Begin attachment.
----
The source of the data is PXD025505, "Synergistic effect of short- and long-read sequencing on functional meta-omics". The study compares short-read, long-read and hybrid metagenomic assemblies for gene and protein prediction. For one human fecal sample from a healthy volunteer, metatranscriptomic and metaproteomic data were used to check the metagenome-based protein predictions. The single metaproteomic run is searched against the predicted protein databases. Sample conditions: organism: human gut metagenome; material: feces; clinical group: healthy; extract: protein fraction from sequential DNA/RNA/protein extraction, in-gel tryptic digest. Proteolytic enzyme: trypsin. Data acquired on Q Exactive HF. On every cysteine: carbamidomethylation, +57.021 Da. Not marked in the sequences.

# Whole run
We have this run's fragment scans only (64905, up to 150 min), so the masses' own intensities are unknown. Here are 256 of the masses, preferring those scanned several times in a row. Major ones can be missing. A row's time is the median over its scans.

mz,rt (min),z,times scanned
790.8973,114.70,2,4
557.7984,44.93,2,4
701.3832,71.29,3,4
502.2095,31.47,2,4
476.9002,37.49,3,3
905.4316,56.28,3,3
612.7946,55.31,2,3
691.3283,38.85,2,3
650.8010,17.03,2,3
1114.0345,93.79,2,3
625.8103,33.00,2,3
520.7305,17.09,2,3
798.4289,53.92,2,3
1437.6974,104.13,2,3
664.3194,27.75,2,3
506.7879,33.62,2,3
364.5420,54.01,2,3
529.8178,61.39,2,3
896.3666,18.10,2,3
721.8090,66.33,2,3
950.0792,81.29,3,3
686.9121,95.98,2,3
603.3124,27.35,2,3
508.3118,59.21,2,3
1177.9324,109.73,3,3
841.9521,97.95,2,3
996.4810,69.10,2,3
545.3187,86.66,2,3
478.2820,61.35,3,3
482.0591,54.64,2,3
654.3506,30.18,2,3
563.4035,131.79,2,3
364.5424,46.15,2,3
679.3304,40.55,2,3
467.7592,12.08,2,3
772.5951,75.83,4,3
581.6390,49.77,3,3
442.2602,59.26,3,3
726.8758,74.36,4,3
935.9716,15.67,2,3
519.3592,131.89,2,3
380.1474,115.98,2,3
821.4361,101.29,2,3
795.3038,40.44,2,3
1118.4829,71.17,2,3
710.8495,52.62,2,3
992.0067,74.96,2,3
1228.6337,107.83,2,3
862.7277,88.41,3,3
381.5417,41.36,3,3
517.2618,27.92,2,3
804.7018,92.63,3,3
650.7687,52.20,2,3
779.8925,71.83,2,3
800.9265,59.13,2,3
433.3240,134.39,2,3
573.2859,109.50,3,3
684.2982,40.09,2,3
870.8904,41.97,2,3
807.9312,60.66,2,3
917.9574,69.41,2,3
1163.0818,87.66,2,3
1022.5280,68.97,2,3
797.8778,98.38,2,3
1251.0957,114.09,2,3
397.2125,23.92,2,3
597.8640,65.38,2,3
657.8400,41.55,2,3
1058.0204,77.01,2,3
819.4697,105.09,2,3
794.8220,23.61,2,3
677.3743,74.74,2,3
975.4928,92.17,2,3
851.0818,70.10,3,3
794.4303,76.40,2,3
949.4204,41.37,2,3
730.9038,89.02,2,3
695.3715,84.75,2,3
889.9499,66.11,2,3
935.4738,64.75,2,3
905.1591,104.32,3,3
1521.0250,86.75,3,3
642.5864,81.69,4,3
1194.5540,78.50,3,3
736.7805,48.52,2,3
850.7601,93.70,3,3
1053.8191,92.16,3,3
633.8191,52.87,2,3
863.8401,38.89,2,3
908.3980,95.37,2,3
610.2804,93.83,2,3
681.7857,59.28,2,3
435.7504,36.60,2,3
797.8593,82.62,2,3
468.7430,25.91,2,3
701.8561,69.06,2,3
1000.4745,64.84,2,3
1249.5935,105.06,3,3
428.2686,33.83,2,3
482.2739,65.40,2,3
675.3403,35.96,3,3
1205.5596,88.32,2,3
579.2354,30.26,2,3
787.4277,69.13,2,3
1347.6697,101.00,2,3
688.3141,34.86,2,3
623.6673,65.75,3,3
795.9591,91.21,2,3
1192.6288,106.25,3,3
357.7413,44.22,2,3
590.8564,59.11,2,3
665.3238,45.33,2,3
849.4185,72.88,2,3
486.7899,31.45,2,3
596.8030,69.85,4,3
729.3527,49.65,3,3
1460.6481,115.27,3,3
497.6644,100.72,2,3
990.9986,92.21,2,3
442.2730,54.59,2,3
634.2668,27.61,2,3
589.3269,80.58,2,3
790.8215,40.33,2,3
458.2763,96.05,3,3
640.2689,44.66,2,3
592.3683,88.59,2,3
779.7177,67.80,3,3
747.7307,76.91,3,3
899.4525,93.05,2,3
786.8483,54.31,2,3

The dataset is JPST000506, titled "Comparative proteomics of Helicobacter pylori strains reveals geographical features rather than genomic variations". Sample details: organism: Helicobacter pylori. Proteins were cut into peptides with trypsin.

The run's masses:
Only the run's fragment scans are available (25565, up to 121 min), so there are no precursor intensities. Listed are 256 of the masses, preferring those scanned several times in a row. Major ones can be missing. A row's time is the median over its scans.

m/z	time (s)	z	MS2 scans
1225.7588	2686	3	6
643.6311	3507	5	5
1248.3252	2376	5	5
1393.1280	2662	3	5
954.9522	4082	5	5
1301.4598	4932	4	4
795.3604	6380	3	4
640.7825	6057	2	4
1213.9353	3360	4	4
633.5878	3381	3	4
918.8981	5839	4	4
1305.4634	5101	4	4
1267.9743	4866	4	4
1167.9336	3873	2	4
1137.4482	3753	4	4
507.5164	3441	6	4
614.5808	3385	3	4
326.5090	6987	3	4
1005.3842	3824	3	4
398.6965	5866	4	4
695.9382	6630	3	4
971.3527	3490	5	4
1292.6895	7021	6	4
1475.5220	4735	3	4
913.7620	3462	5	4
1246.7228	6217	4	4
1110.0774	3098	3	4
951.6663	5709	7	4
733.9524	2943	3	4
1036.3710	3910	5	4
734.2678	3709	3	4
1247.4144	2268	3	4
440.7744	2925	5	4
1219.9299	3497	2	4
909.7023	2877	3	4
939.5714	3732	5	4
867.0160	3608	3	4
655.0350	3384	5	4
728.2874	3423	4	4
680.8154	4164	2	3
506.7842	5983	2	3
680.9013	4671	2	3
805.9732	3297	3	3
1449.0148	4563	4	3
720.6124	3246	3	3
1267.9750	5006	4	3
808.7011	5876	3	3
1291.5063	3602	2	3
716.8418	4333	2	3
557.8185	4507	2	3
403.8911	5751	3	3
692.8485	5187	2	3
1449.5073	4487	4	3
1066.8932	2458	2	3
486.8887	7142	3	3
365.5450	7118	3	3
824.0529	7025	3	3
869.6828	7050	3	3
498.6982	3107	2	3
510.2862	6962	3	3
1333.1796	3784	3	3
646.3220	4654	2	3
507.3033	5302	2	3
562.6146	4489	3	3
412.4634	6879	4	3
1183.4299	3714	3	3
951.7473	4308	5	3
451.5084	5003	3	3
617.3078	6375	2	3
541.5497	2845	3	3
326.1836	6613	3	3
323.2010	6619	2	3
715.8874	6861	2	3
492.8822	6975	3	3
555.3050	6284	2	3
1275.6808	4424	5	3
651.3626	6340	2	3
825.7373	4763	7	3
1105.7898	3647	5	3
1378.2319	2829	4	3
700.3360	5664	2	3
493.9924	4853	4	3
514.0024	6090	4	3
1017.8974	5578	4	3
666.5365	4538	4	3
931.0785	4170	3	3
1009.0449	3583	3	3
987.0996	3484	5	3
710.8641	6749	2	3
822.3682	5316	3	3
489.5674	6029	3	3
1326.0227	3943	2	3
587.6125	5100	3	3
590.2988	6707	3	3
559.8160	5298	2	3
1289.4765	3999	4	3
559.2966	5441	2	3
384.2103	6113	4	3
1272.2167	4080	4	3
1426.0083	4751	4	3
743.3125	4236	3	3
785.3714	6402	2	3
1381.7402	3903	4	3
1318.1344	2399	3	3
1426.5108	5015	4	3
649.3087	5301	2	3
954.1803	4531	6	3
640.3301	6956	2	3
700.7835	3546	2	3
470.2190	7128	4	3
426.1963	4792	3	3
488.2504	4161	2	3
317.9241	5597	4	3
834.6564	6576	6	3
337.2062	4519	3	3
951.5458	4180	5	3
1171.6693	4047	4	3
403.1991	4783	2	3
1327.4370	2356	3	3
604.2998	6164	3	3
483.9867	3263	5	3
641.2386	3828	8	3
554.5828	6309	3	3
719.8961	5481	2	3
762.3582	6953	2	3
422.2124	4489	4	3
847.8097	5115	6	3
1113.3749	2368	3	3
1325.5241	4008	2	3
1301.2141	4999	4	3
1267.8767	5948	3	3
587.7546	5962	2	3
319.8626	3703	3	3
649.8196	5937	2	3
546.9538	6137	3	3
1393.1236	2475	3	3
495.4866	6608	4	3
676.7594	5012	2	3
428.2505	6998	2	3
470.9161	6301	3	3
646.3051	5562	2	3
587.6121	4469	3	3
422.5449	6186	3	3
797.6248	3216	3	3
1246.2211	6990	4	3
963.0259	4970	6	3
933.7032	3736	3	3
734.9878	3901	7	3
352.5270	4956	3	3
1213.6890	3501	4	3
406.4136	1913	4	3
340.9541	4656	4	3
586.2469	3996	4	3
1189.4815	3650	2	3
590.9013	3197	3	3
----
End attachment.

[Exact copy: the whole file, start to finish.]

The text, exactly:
The source of the data is PXD025505, "Synergistic effect of short- and long-read sequencing on functional meta-omics". The study compares short-read, long-read and hybrid metagenomic assemblies for gene and protein prediction. For one human fecal sample from a healthy volunteer, metatranscriptomic and metaproteomic data were used to check the metagenome-based protein predictions. The single metaproteomic run is searched against the predicted protein databases. Sample conditions: organism: human gut metagenome; material: feces; clinical group: healthy; extract: protein fraction from sequential DNA/RNA/protein extraction, in-gel tryptic digest. Proteolytic enzyme: trypsin. Data acquired on Q Exactive HF. On every cysteine: carbamidomethylation, +57.021 Da. Not marked in the sequences.

# Whole run
We have this run's fragment scans only (64905, up to 150 min), so the masses' own intensities are unknown. Here are 256 of the masses, preferring those scanned several times in a row. Major ones can be missing. A row's time is the median over its scans.

mz,rt (min),z,times scanned
790.8973,114.70,2,4
557.7984,44.93,2,4
701.3832,71.29,3,4
502.2095,31.47,2,4
476.9002,37.49,3,3
905.4316,56.28,3,3
612.7946,55.31,2,3
691.3283,38.85,2,3
650.8010,17.03,2,3
1114.0345,93.79,2,3
625.8103,33.00,2,3
520.7305,17.09,2,3
798.4289,53.92,2,3
1437.6974,104.13,2,3
664.3194,27.75,2,3
506.7879,33.62,2,3
364.5420,54.01,2,3
529.8178,61.39,2,3
896.3666,18.10,2,3
721.8090,66.33,2,3
950.0792,81.29,3,3
686.9121,95.98,2,3
603.3124,27.35,2,3
508.3118,59.21,2,3
1177.9324,109.73,3,3
841.9521,97.95,2,3
996.4810,69.10,2,3
545.3187,86.66,2,3
478.2820,61.35,3,3
482.0591,54.64,2,3
654.3506,30.18,2,3
563.4035,131.79,2,3
364.5424,46.15,2,3
679.3304,40.55,2,3
467.7592,12.08,2,3
772.5951,75.83,4,3
581.6390,49.77,3,3
442.2602,59.26,3,3
726.8758,74.36,4,3
935.9716,15.67,2,3
519.3592,131.89,2,3
380.1474,115.98,2,3
821.4361,101.29,2,3
795.3038,40.44,2,3
1118.4829,71.17,2,3
710.8495,52.62,2,3
992.0067,74.96,2,3
1228.6337,107.83,2,3
862.7277,88.41,3,3
381.5417,41.36,3,3
517.2618,27.92,2,3
804.7018,92.63,3,3
650.7687,52.20,2,3
779.8925,71.83,2,3
800.9265,59.13,2,3
433.3240,134.39,2,3
573.2859,109.50,3,3
684.2982,40.09,2,3
870.8904,41.97,2,3
807.9312,60.66,2,3
917.9574,69.41,2,3
1163.0818,87.66,2,3
1022.5280,68.97,2,3
797.8778,98.38,2,3
1251.0957,114.09,2,3
397.2125,23.92,2,3
597.8640,65.38,2,3
657.8400,41.55,2,3
1058.0204,77.01,2,3
819.4697,105.09,2,3
794.8220,23.61,2,3
677.3743,74.74,2,3
975.4928,92.17,2,3
851.0818,70.10,3,3
794.4303,76.40,2,3
949.4204,41.37,2,3
730.9038,89.02,2,3
695.3715,84.75,2,3
889.9499,66.11,2,3
935.4738,64.75,2,3
905.1591,104.32,3,3
1521.0250,86.75,3,3
642.5864,81.69,4,3
1194.5540,78.50,3,3
736.7805,48.52,2,3
850.7601,93.70,3,3
1053.8191,92.16,3,3
633.8191,52.87,2,3
863.8401,38.89,2,3
908.3980,95.37,2,3
610.2804,93.83,2,3
681.7857,59.28,2,3
435.7504,36.60,2,3
797.8593,82.62,2,3
468.7430,25.91,2,3
701.8561,69.06,2,3
1000.4745,64.84,2,3
1249.5935,105.06,3,3
428.2686,33.83,2,3
482.2739,65.40,2,3
675.3403,35.96,3,3
1205.5596,88.32,2,3
579.2354,30.26,2,3
787.4277,69.13,2,3
1347.6697,101.00,2,3
688.3141,34.86,2,3
623.6673,65.75,3,3
795.9591,91.21,2,3
1192.6288,106.25,3,3
357.7413,44.22,2,3
590.8564,59.11,2,3
665.3238,45.33,2,3
849.4185,72.88,2,3
486.7899,31.45,2,3
596.8030,69.85,4,3
729.3527,49.65,3,3
1460.6481,115.27,3,3
497.6644,100.72,2,3
990.9986,92.21,2,3
442.2730,54.59,2,3
634.2668,27.61,2,3
589.3269,80.58,2,3
790.8215,40.33,2,3
458.2763,96.05,3,3
640.2689,44.66,2,3
592.3683,88.59,2,3
779.7177,67.80,3,3
747.7307,76.91,3,3
899.4525,93.05,2,3
786.8483,54.31,2,3

The dataset is JPST000506, titled "Comparative proteomics of Helicobacter pylori strains reveals geographical features rather than genomic variations". Sample details: organism: Helicobacter pylori. Proteins were cut into peptides with trypsin.

The run's masses:
Only the run's fragment scans are available (25565, up to 121 min), so there are no precursor intensities. Listed are 256 of the masses, preferring those scanned several times in a row. Major ones can be missing. A row's time is the median over its scans.

m/z	time (s)	z	MS2 scans
1225.7588	2686	3	6
643.6311	3507	5	5
1248.3252	2376	5	5
1393.1280	2662	3	5
954.9522	4082	5	5
1301.4598	4932	4	4
795.3604	6380	3	4
640.7825	6057	2	4
1213.9353	3360	4	4
633.5878	3381	3	4
918.8981	5839	4	4
1305.4634	5101	4	4
1267.9743	4866	4	4
1167.9336	3873	2	4
1137.4482	3753	4	4
507.5164	3441	6	4
614.5808	3385	3	4
326.5090	6987	3	4
1005.3842	3824	3	4
398.6965	5866	4	4
695.9382	6630	3	4
971.3527	3490	5	4
1292.6895	7021	6	4
1475.5220	4735	3	4
913.7620	3462	5	4
1246.7228	6217	4	4
1110.0774	3098	3	4
951.6663	5709	7	4
733.9524	2943	3	4
1036.3710	3910	5	4
734.2678	3709	3	4
1247.4144	2268	3	4
440.7744	2925	5	4
1219.9299	3497	2	4
909.7023	2877	3	4
939.5714	3732	5	4
867.0160	3608	3	4
655.0350	3384	5	4
728.2874	3423	4	4
680.8154	4164	2	3
506.7842	5983	2	3
680.9013	4671	2	3
805.9732	3297	3	3
1449.0148	4563	4	3
720.6124	3246	3	3
1267.9750	5006	4	3
808.7011	5876	3	3
1291.5063	3602	2	3
716.8418	4333	2	3
557.8185	4507	2	3
403.8911	5751	3	3
692.8485	5187	2	3
1449.5073	4487	4	3
1066.8932	2458	2	3
486.8887	7142	3	3
365.5450	7118	3	3
824.0529	7025	3	3
869.6828	7050	3	3
498.6982	3107	2	3
510.2862	6962	3	3
1333.1796	3784	3	3
646.3220	4654	2	3
507.3033	5302	2	3
562.6146	4489	3	3
412.4634	6879	4	3
1183.4299	3714	3	3
951.7473	4308	5	3
451.5084	5003	3	3
617.3078	6375	2	3
541.5497	2845	3	3
326.1836	6613	3	3
323.2010	6619	2	3
715.8874	6861	2	3
492.8822	6975	3	3
555.3050	6284	2	3
1275.6808	4424	5	3
651.3626	6340	2	3
825.7373	4763	7	3
1105.7898	3647	5	3
1378.2319	2829	4	3
700.3360	5664	2	3
493.9924	4853	4	3
514.0024	6090	4	3
1017.8974	5578	4	3
666.5365	4538	4	3
931.0785	4170	3	3
1009.0449	3583	3	3
987.0996	3484	5	3
710.8641	6749	2	3
822.3682	5316	3	3
489.5674	6029	3	3
1326.0227	3943	2	3
587.6125	5100	3	3
590.2988	6707	3	3
559.8160	5298	2	3
1289.4765	3999	4	3
559.2966	5441	2	3
384.2103	6113	4	3
1272.2167	4080	4	3
1426.0083	4751	4	3
743.3125	4236	3	3
785.3714	6402	2	3
1381.7402	3903	4	3
1318.1344	2399	3	3
1426.5108	5015	4	3
649.3087	5301	2	3
954.1803	4531	6	3
640.3301	6956	2	3
700.7835	3546	2	3
470.2190	7128	4	3
426.1963	4792	3	3
488.2504	4161	2	3
317.9241	5597	4	3
834.6564	6576	6	3
337.2062	4519	3	3
951.5458	4180	5	3
1171.6693	4047	4	3
403.1991	4783	2	3
1327.4370	2356	3	3
604.2998	6164	3	3
483.9867	3263	5	3
641.2386	3828	8	3
554.5828	6309	3	3
719.8961	5481	2	3
762.3582	6953	2	3
422.2124	4489	4	3
847.8097	5115	6	3
1113.3749	2368	3	3
1325.5241	4008	2	3
1301.2141	4999	4	3
1267.8767	5948	3	3
587.7546	5962	2	3
319.8626	3703	3	3
649.8196	5937	2	3
546.9538	6137	3	3
1393.1236	2475	3	3
495.4866	6608	4	3
676.7594	5012	2	3
428.2505	6998	2	3
470.9161	6301	3	3
646.3051	5562	2	3
587.6121	4469	3	3
422.5449	6186	3	3
797.6248	3216	3	3
1246.2211	6990	4	3
963.0259	4970	6	3
933.7032	3736	3	3
734.9878	3901	7	3
352.5270	4956	3	3
1213.6890	3501	4	3
406.4136	1913	4	3
340.9541	4656	4	3
586.2469	3996	4	3
1189.4815	3650	2	3
590.9013	3197	3	3